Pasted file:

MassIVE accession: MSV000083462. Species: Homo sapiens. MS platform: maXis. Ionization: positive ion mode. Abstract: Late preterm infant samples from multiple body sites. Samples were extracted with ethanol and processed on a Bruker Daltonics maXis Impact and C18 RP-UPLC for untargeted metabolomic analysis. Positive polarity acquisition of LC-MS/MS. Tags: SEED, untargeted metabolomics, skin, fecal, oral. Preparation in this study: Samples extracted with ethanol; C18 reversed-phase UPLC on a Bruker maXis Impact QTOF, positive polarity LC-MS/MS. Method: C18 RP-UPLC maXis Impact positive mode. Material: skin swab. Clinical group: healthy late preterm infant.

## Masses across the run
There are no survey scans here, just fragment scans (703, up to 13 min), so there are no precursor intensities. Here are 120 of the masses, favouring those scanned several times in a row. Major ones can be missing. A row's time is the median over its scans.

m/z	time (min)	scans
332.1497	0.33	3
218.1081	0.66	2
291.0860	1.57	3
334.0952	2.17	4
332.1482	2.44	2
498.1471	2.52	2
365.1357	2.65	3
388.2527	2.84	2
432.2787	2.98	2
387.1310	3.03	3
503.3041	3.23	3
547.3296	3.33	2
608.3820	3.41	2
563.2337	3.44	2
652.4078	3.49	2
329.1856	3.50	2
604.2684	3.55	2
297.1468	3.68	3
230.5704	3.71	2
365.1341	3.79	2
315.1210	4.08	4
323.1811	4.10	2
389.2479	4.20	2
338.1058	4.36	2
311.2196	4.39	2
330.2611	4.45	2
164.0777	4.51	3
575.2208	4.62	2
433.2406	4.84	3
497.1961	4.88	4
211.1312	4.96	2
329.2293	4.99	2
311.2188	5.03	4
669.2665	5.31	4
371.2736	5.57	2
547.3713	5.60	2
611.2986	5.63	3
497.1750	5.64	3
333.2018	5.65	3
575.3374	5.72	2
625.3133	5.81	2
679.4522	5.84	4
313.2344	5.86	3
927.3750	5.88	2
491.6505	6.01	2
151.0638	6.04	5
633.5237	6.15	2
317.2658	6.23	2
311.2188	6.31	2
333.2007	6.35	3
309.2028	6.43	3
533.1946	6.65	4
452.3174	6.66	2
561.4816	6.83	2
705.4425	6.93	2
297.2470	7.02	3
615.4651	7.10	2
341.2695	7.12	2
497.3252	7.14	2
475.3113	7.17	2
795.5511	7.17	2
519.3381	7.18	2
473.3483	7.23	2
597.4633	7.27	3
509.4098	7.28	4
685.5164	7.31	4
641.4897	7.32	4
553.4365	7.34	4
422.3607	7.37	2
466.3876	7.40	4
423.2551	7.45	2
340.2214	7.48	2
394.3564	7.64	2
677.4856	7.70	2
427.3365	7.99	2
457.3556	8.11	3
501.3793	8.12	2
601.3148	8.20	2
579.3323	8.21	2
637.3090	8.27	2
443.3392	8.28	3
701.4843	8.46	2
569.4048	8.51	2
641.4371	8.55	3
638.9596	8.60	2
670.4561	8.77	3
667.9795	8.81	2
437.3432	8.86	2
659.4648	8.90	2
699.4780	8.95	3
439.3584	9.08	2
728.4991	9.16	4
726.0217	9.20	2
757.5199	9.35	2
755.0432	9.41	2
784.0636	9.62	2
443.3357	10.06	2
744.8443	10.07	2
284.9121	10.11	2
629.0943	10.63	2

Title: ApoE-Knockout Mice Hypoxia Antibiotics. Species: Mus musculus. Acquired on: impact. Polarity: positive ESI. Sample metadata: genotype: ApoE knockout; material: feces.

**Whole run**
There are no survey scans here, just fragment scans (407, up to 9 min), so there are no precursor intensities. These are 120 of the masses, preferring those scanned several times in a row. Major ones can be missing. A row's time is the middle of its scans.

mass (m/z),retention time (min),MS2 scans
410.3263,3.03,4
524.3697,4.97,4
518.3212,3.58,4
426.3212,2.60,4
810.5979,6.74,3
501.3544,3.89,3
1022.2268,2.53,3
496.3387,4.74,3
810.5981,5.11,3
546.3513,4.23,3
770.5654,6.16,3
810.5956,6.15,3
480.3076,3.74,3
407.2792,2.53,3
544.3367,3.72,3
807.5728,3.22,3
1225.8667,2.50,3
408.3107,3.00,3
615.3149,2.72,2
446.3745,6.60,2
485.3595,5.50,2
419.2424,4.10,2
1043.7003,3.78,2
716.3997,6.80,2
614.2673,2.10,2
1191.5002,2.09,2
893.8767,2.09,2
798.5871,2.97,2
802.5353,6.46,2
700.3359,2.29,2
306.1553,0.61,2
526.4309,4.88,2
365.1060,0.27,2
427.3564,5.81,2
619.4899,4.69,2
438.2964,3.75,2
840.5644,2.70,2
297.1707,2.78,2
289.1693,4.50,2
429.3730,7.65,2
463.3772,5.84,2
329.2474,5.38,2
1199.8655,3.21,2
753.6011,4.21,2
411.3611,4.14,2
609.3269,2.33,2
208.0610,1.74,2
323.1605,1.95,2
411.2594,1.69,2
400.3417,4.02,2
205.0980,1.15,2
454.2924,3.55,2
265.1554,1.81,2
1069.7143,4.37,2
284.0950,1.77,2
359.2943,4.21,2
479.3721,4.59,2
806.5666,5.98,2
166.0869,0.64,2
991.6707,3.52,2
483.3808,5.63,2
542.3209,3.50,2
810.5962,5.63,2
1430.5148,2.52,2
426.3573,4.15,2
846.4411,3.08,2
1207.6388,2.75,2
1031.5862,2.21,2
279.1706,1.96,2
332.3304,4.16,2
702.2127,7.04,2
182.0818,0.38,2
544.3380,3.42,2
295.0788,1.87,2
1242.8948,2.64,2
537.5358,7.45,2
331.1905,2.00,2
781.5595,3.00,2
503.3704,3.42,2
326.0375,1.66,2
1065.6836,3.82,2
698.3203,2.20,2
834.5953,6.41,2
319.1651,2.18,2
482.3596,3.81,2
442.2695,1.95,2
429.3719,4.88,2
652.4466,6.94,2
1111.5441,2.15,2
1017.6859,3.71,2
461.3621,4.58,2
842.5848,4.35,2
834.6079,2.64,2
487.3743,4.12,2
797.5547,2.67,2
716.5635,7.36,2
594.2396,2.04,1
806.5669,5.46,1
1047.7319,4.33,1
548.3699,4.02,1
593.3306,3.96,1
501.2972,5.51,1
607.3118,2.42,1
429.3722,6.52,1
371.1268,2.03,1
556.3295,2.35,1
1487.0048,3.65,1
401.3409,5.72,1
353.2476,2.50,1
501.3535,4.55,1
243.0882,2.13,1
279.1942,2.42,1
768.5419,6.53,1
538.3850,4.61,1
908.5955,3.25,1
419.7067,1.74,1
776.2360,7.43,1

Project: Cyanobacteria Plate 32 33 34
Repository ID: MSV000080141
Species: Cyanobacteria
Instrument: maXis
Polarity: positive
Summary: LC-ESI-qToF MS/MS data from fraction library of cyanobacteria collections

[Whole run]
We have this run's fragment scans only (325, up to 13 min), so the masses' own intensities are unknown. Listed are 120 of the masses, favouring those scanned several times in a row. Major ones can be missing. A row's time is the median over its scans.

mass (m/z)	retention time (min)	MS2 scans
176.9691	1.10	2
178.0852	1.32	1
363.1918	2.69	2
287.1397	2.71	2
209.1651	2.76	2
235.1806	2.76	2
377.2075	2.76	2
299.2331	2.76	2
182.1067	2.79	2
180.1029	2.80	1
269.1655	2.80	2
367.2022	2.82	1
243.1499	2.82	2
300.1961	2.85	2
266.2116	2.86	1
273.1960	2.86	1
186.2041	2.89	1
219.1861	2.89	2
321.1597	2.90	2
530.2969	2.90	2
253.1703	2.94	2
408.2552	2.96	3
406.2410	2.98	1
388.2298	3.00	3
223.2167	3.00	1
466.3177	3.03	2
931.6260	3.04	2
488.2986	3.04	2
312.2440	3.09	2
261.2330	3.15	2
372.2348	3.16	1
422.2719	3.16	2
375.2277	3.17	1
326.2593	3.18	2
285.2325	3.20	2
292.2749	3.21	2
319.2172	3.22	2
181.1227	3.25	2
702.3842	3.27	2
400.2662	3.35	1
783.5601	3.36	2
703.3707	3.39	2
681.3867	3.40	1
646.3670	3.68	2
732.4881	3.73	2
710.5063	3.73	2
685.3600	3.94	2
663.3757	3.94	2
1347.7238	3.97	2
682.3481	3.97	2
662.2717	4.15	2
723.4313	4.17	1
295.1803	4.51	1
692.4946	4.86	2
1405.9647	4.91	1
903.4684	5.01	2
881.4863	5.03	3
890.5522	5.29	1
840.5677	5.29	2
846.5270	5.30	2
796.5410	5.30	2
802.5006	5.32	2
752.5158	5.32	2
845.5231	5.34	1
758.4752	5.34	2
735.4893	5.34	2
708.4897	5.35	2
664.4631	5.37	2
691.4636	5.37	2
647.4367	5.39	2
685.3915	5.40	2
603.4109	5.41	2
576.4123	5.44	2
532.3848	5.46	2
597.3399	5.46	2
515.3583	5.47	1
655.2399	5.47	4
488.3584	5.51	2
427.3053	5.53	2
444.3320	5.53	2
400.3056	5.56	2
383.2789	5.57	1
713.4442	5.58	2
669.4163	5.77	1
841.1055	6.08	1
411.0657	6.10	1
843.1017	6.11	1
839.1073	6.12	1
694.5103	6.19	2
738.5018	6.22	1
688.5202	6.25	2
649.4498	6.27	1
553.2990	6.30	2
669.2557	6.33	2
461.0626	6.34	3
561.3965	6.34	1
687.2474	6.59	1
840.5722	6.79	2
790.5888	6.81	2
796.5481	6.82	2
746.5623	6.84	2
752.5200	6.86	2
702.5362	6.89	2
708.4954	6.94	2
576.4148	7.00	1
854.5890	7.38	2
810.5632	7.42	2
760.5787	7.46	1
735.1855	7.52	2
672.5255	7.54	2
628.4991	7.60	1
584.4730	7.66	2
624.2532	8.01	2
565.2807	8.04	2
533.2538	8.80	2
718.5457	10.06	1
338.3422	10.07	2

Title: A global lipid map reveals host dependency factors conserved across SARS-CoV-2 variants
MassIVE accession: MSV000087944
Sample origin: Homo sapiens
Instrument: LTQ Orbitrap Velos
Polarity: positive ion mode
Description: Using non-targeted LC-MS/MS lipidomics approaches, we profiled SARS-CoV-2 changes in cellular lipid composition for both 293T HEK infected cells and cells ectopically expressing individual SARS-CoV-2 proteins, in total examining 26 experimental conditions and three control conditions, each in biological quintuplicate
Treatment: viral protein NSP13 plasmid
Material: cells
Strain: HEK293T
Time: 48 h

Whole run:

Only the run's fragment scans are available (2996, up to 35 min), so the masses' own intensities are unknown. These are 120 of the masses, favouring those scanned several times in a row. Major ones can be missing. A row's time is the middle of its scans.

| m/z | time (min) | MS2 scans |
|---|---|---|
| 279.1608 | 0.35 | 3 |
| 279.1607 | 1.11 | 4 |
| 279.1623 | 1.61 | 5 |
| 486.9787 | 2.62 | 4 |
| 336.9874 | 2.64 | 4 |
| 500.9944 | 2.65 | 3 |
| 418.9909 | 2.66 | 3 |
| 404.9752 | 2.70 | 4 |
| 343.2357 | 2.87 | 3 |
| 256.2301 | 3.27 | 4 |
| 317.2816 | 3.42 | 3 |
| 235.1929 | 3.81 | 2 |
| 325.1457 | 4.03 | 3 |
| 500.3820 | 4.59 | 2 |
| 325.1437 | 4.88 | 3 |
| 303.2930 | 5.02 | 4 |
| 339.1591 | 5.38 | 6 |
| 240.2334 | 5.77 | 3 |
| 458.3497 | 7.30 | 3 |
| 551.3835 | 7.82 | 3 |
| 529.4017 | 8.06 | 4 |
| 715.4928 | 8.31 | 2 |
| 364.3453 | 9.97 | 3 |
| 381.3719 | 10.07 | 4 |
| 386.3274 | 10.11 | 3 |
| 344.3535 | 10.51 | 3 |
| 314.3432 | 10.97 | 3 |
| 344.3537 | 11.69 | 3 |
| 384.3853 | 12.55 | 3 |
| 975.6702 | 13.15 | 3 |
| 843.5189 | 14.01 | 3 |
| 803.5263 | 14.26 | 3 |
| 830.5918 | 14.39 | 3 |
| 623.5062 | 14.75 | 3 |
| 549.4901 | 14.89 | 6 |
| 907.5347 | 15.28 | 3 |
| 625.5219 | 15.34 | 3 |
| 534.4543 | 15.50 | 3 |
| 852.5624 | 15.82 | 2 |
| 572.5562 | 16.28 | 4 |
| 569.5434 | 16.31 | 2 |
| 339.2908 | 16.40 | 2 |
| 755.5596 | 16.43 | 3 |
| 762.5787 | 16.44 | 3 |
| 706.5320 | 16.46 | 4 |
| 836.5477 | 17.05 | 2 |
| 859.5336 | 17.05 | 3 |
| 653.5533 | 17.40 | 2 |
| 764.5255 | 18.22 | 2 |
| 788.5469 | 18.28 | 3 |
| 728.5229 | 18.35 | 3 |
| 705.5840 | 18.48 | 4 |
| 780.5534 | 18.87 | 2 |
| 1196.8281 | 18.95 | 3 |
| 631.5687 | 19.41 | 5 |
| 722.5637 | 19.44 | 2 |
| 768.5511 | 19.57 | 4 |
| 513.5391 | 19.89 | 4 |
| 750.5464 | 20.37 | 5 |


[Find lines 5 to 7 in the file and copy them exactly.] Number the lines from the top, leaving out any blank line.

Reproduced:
332.1497	0.33	3
218.1081	0.66	2
291.0860	1.57	3